Saturday, November 30, 2013

Cleveland Orchestra: Marin Alsop Conducts Barber Schumann, and Copland

Barber: Essay No. 2, Op. 17
Schumann: Piano Concerto in A minor, Op. 54 (David Fray, piano)
Copland: Symphony No. 3
Marin Aslop, conductor.

Although it has been nearly a month since my last Cleveland orchestra concert, I can hardly think of a program I've so thoroughly enjoyed in recent memory, not to mention one of the more adventurous programs by Cleveland Orchestra standards... I can only home for more.

The program opened with Samuel Barber's Essay No. 2 from the early 1940s. A beautiful piece, of starts with the wide open planes before shifting to a very angular and somewhat punchy scene that clearly evokes images of the hustle and bustle of an active city in constant motion, while near  the end  tapping from and timpani bring premonitions of marching to war.

I wasn't quote as captivated by Schumann's Piano Concerto -- partially because the couple in front of me were both texting through most of the piece though the first movement was delightfully light and wispy like freshly baked bread and pianist David Fray matched the orchestra's passion. Upon taking his seat in the and adjacent box following the Schumann, Mr. Fray graciously posed for photos with a few box holders, and upon learning that they were donors to the orchestra encouraged "Keep supporting the orchestra - it is a gem; nothing like it in the world".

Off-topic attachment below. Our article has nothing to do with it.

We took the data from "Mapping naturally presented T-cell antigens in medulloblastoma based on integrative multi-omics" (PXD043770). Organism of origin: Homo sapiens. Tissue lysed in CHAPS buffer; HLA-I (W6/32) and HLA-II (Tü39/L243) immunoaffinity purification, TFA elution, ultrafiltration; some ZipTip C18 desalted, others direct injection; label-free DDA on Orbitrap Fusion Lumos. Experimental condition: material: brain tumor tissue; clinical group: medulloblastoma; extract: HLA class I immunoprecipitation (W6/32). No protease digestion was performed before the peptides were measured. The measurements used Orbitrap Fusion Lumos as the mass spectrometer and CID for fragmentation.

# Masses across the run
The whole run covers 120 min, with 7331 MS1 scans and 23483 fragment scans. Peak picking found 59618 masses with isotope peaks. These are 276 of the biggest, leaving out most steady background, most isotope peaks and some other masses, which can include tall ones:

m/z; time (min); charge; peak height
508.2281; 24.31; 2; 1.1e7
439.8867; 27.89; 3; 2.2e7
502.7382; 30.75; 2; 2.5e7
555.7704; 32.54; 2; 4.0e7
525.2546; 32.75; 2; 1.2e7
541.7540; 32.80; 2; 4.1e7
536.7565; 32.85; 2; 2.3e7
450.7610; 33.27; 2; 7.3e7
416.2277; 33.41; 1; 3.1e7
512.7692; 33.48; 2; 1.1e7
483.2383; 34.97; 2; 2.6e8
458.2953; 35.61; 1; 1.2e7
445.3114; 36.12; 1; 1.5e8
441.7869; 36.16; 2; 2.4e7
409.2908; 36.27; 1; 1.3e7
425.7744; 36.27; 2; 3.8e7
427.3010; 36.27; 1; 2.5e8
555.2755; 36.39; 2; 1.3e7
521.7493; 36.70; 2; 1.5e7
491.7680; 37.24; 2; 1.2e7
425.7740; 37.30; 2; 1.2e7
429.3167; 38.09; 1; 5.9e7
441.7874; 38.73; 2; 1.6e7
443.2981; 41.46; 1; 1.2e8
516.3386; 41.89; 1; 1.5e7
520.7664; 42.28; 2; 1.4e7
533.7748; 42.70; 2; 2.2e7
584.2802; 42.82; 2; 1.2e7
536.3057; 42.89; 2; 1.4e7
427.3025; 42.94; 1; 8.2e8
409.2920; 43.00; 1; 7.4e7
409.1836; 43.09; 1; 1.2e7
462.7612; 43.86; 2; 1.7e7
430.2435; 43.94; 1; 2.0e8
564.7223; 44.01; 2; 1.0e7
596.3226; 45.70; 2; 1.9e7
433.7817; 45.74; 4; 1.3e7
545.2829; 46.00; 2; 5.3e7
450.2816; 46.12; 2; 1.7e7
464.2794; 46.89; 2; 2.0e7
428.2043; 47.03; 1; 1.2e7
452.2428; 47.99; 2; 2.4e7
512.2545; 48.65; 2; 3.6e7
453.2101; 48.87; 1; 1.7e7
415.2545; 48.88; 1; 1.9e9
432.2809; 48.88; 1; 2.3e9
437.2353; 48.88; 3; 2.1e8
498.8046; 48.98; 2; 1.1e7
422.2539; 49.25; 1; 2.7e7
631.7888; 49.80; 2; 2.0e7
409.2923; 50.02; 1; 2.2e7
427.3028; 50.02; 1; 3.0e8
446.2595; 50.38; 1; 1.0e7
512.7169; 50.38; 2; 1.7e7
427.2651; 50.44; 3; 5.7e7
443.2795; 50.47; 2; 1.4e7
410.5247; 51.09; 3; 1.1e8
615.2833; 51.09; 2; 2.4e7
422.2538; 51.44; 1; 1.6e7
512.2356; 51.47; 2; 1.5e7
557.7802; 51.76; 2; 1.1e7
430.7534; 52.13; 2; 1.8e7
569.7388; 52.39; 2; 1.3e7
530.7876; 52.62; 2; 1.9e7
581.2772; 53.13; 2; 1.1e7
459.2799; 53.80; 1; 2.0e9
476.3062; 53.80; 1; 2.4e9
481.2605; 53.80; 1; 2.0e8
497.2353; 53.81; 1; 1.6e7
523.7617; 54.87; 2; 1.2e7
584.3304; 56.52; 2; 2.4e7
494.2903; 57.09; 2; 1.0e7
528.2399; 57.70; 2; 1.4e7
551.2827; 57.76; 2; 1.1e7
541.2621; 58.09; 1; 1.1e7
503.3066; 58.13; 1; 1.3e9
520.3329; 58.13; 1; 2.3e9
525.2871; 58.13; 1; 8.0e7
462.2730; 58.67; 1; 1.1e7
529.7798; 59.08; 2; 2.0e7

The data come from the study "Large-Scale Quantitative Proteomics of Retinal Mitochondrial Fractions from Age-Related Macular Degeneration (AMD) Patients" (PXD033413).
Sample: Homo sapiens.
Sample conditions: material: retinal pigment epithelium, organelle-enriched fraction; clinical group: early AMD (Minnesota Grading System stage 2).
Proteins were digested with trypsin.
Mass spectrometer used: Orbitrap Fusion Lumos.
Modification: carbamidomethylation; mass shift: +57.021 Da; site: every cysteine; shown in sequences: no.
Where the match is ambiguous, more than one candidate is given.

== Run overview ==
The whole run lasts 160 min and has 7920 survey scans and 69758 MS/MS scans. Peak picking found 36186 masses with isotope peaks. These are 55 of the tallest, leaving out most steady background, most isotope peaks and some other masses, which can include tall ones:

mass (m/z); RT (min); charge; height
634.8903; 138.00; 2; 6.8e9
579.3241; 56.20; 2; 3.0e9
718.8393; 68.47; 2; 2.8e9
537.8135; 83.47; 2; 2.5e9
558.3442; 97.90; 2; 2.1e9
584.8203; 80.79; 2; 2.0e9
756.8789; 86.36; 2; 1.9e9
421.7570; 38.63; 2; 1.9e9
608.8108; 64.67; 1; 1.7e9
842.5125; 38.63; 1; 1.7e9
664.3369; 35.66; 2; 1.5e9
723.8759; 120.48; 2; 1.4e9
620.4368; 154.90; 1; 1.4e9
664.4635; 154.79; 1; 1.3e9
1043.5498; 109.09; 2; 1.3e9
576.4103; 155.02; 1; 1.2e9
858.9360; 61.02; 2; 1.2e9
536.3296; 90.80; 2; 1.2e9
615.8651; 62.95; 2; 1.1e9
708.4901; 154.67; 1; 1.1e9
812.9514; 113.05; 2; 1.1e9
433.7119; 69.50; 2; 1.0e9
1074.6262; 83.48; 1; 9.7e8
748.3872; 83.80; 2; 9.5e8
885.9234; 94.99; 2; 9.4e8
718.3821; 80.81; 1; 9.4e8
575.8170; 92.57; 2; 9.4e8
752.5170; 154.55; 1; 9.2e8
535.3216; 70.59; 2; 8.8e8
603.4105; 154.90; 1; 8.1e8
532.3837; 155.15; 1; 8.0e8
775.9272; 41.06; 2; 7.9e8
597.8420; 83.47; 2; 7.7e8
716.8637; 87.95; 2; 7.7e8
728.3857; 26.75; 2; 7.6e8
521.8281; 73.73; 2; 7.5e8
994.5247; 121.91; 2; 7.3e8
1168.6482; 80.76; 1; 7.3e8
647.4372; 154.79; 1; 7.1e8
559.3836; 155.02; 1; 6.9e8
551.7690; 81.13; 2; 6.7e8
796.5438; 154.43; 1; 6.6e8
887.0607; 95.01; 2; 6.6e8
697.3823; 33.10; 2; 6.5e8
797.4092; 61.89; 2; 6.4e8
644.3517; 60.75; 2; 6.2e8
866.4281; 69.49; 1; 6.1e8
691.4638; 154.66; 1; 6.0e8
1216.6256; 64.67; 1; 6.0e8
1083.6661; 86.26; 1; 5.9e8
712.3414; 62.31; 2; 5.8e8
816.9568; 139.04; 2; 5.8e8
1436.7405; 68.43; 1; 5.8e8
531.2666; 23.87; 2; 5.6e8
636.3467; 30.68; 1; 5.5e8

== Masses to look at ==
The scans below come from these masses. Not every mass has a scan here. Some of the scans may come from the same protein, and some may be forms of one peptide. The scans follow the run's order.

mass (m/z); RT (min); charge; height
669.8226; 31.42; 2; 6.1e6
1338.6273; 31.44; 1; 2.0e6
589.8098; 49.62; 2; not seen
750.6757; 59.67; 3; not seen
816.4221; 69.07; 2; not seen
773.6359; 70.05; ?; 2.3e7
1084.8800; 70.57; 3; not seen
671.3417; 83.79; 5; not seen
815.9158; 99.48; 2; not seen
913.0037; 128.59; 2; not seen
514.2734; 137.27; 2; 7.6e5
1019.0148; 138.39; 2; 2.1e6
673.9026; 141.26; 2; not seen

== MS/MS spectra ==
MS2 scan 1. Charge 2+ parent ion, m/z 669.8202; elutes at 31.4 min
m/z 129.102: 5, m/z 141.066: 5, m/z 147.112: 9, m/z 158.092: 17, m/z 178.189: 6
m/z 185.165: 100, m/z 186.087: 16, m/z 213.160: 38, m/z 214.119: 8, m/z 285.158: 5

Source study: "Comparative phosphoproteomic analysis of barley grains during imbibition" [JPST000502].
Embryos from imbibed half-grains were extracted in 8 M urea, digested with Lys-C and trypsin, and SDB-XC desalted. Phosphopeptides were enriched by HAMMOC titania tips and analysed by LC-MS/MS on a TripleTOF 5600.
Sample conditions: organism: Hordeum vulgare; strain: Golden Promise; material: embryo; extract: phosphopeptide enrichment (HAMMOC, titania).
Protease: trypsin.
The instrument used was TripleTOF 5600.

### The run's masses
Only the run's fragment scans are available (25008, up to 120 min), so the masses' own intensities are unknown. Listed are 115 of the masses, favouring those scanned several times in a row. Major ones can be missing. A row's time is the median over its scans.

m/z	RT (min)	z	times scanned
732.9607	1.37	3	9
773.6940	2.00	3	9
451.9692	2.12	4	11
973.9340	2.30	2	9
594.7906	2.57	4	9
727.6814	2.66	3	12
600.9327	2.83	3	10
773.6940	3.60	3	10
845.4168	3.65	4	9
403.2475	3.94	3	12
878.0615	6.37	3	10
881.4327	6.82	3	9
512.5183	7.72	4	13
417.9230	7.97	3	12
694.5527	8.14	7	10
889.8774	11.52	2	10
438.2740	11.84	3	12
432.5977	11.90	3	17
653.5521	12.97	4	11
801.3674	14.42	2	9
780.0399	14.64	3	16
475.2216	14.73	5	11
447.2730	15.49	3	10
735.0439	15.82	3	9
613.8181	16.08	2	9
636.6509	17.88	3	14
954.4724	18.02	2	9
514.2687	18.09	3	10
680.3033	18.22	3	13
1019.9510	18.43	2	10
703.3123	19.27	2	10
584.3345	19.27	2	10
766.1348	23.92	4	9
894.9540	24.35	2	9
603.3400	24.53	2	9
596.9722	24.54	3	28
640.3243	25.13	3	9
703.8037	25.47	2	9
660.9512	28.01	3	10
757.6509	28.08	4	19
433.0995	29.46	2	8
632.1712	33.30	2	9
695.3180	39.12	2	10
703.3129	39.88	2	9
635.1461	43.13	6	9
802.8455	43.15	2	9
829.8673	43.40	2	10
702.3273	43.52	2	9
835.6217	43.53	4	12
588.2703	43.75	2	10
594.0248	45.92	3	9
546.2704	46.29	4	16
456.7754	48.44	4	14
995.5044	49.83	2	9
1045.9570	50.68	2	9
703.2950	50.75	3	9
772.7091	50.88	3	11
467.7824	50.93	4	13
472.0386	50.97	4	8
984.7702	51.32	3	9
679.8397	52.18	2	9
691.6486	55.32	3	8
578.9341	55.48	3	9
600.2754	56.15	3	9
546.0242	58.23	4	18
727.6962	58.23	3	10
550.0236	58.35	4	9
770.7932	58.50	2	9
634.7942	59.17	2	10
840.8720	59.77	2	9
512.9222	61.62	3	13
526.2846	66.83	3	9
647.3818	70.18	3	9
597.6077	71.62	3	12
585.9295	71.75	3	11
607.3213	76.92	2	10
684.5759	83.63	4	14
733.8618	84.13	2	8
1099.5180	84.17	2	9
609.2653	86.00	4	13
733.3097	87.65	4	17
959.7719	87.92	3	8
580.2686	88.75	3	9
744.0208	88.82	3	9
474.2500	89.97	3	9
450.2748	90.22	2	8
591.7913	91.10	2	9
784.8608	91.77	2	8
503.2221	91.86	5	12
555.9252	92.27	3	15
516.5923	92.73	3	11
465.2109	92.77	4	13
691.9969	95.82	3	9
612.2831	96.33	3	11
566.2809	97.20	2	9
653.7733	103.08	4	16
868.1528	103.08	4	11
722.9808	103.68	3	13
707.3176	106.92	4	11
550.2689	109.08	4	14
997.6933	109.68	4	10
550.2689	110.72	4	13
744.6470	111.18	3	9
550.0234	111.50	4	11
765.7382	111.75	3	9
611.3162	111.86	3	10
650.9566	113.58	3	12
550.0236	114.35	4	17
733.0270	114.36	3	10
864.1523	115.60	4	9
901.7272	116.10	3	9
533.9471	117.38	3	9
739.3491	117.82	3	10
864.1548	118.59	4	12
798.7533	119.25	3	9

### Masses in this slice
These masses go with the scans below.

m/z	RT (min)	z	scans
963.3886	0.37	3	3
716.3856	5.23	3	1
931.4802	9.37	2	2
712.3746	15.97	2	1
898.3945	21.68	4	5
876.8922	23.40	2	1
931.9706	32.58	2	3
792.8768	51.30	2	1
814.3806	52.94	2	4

The third and final piece on the program was one I've been hoping for for quite a while and looking forward to for several months -- Aaron Copland's Symphony No. 3 including a reformulation of the prolific Fanfare for the Common Man. Before beginning the piece Ms. Aslop touched briefly but humorously on a few key aspects of the piece, including snippets played by the orchestra -- I sincerely hope that the orchestra considers incorporating these few minutes of wisdom into future classical concerts.
On to the music -- the first movement was played with and conveyed a sublime passionate energy. The second movement was no less passionate, but was more evocative of a buoyant small-town celebration. The third movement began with a high register -- Ms. Aslop referred to it in her opening remarks as one "only dogs can hear" -- and very reserved compared to the brash end of the second movement. I could be mistaken, but I could swear I also picked up hits of Appalachian Spring wafting around. The third movement seamlessly gave way to the third where the Fanfare emerges in brilliant beauty, and is passed around the orchestra tansformed and fades away while the music remains strong and festive with the strong image of soaring gulls.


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